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Snapchat and First Languages Australia team up to help Gen Z learn Indigenous languages!

[by Keeley Goldstraw]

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Image: supplied

In celebration of International Mother Language Day on February 21st, Snapchat
has partnered with First Languages Australia to launch a series of language learning Lenses that help raise awareness and educate young Aussies on Australia’s first languages and Indigenous culture.


Australia is home to more than 750 distinct Aboriginal and Torres Strait Islander languages, many of which are now endangered. The language learning Lenses look to support the efforts of Australia’s Aboriginal and Torres Strait Islander people by helping introduce, promote and build support for our first languages across Australia.


Each Lens uses Augmented Reality and machine learning to identify different objects and display theirname in four Indigenous languages: Wiradjuri (central New South Wales), Yugambeh (south-east Queensland), Wakka Wakka (central Queensland) and Yawuru (Broome in Western Australia).

 

Over 170 objects across the four languages will be available at launch, providing Indigenous word translations for common day objects such as ‘ear’ (‘wudha’ in Wiradjuri), ‘spider’ (‘wanggarranggarra’ in Yawuru) and ‘hat’ (‘binka’ in Yugambeh).


The Lenses are accessible globally via Snapchat from today, by searching “Learn Wiradjuri”, “Learn Yugambeh”, “Learn Wakka Wakka” or “Learn Yawuru”, or scanning the Snapcodes below. Snapchatters just have to point their cameras at an object to scan it, and the Lens automatically displays the object’s English and Indigenous language names in real time, along with an audible clip of the word to help with pronunciation.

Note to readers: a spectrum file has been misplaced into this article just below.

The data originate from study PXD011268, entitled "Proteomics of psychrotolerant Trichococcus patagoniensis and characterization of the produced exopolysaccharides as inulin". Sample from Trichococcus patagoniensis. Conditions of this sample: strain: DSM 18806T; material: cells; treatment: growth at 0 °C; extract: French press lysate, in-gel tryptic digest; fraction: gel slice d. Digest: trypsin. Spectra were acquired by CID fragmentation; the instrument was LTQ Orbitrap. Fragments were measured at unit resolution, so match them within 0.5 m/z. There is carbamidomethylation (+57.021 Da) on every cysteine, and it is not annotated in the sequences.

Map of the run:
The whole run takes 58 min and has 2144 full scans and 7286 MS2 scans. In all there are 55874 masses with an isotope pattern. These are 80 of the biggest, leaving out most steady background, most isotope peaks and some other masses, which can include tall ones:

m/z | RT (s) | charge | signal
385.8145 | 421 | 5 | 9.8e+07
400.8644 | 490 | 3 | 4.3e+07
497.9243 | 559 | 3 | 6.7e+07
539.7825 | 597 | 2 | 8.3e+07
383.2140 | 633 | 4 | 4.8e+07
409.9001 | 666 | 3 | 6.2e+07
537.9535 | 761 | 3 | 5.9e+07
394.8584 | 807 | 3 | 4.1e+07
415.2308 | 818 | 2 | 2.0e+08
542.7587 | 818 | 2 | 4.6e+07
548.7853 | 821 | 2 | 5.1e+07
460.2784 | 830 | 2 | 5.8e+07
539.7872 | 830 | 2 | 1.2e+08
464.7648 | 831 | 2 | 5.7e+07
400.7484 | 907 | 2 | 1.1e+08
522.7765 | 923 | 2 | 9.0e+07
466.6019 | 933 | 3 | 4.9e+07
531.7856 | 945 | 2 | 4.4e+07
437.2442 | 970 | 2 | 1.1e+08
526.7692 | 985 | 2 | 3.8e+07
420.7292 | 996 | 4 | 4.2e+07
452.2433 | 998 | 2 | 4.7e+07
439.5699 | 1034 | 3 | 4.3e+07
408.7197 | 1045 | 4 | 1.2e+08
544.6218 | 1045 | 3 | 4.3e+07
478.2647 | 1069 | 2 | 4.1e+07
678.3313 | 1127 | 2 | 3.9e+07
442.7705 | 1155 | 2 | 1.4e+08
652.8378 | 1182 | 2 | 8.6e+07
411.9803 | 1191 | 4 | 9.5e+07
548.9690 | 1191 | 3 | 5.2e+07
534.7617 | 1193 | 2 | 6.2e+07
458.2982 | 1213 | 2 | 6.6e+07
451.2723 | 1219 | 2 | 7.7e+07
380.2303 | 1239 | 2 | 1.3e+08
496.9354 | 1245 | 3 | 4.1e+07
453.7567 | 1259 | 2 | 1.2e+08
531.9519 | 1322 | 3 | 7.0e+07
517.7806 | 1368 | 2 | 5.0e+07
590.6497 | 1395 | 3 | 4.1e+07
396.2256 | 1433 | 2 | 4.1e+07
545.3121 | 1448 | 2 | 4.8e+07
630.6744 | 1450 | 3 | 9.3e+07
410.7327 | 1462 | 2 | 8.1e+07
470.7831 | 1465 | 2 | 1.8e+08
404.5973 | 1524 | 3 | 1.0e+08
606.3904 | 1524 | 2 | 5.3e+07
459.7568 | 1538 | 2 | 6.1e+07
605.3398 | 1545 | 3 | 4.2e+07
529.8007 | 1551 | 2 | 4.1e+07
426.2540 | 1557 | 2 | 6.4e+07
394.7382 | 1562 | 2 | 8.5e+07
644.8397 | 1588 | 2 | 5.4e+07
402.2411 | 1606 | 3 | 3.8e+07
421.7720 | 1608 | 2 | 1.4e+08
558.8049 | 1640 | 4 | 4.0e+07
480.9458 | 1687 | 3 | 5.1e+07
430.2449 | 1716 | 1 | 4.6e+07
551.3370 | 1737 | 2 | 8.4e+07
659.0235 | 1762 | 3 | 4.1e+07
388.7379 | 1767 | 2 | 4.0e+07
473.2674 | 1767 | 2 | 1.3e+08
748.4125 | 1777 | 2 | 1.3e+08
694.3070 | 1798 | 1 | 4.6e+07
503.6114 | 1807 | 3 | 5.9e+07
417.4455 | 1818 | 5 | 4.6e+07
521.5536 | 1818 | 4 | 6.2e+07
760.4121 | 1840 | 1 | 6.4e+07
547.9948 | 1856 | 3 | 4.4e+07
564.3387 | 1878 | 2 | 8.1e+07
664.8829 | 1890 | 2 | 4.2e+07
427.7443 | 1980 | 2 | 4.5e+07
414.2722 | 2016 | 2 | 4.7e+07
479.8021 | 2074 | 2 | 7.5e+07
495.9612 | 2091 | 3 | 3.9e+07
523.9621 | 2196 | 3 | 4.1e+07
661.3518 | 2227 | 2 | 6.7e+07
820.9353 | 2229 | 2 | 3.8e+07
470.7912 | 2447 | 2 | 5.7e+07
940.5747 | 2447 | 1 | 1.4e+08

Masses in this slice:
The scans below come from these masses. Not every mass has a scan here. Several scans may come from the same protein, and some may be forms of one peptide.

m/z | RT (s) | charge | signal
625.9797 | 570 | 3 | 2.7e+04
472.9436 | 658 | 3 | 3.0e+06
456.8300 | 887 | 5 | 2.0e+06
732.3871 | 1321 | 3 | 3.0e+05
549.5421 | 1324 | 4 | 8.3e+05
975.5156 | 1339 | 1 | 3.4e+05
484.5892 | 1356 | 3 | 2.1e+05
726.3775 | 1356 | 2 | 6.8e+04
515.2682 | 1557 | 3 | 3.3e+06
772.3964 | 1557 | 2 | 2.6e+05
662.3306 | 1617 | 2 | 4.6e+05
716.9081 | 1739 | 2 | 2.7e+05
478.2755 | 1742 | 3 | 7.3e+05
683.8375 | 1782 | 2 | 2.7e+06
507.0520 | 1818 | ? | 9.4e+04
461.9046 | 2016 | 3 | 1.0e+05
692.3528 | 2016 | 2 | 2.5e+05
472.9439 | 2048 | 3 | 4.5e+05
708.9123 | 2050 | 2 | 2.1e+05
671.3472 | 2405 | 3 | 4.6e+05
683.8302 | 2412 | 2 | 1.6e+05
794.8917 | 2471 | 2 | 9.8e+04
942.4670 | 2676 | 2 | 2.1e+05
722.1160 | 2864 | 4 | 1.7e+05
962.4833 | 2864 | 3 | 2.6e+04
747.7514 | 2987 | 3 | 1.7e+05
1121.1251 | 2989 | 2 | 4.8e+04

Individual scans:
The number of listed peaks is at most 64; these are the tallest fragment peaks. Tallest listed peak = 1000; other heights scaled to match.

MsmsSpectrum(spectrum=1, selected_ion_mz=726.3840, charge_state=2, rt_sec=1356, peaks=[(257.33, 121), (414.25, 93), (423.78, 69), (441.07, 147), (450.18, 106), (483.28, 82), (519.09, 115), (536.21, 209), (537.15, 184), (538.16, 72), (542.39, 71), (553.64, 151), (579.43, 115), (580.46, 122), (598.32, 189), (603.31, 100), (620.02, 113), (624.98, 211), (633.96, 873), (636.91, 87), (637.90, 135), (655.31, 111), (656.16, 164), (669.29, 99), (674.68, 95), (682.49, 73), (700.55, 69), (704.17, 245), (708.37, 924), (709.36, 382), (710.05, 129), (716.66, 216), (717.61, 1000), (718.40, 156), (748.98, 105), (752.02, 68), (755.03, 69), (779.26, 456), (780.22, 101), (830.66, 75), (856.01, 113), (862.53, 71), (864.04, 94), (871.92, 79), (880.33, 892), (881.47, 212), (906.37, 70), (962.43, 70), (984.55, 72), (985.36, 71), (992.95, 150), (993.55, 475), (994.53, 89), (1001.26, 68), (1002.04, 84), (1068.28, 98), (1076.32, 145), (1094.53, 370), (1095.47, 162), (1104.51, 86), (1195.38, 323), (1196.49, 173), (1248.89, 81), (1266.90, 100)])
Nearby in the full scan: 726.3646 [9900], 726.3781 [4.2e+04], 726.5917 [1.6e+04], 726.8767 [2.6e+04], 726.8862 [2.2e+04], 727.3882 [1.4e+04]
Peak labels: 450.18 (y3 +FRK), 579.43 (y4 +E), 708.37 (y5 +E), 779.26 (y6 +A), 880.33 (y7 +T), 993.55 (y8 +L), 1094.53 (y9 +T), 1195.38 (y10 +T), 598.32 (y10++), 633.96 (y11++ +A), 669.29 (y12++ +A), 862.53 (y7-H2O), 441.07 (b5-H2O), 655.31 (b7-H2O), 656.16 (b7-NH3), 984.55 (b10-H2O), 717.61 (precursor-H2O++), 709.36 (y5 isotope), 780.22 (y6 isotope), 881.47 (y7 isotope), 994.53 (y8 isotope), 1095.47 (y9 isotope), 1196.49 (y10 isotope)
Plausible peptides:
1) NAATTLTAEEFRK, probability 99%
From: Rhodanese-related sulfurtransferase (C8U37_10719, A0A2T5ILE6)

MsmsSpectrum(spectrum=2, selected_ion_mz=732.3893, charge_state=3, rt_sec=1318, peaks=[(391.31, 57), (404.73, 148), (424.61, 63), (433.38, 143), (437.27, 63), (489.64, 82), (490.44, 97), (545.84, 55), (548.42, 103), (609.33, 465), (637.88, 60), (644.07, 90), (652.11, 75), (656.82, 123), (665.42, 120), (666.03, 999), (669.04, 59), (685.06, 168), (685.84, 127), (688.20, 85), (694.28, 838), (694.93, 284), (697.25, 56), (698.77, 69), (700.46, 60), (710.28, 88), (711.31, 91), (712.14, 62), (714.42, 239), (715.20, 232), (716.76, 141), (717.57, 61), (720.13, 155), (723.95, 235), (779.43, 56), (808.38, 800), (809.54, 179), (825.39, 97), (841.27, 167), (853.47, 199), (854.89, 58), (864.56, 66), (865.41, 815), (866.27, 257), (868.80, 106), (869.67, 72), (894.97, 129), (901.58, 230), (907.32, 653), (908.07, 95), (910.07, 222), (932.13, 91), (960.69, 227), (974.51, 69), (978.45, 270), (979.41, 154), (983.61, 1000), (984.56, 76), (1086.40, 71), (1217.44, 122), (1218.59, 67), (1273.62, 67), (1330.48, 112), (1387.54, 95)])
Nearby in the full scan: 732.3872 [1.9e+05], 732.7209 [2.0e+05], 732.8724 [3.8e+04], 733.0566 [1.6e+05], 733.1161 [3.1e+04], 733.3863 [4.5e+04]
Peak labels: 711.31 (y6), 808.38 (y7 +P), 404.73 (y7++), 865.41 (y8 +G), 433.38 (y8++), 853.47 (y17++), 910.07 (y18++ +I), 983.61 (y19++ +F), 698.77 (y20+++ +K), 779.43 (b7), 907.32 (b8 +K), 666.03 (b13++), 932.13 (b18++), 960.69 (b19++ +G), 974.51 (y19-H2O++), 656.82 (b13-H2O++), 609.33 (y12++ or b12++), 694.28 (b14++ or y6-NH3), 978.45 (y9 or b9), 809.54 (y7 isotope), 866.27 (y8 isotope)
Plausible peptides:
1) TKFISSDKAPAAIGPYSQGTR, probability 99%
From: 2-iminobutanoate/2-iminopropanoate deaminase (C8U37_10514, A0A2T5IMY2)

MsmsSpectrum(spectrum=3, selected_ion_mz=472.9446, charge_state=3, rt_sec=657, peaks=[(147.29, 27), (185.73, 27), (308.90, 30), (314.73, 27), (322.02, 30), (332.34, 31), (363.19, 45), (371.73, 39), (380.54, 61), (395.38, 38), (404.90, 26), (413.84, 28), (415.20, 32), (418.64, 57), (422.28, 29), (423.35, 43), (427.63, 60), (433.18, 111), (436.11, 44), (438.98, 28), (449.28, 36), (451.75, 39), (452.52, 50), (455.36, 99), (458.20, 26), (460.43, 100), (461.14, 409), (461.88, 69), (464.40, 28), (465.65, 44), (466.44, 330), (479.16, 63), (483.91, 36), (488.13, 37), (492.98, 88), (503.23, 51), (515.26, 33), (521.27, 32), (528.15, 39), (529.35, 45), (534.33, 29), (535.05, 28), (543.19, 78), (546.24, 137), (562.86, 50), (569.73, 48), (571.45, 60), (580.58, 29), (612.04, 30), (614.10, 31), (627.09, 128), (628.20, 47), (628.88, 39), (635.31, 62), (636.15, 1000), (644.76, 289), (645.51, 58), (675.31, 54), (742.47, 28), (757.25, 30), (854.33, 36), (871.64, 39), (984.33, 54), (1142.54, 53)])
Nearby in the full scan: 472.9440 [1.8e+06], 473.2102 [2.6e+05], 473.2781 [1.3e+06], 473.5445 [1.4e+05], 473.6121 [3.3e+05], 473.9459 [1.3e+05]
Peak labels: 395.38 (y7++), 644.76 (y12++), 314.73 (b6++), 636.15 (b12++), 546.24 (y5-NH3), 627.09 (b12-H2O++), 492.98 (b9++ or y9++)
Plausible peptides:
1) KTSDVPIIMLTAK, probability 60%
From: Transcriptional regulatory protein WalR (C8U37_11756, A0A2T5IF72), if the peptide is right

Snapchatters will also be able to swipe up to learn more about these languages from the
First Languages Australia website.

First Languages Australia’s CEO, Beau Williams said it is important to support and promote languages.


“We know millions of young Aussies use Snapchat everyday – so this is an incredible opportunity for them to experience our First Nations’ languages in a fun and interactive way on a platform that they love. This project will boost recognition of our languages globally and will support our grassroots programs and help to engage our young people.”

First Languages Australia Young Champion, Annalee Pope, a Wakka Wakka descendant  said “We are so proud of our heritage and hope that the Wakka Wakka language will live on for future generations. My hope is that being able to see and share their language through Snapchat will encourage our people and others to learn more and give them an opportunity to share their language and culture  with their friends, family and community.”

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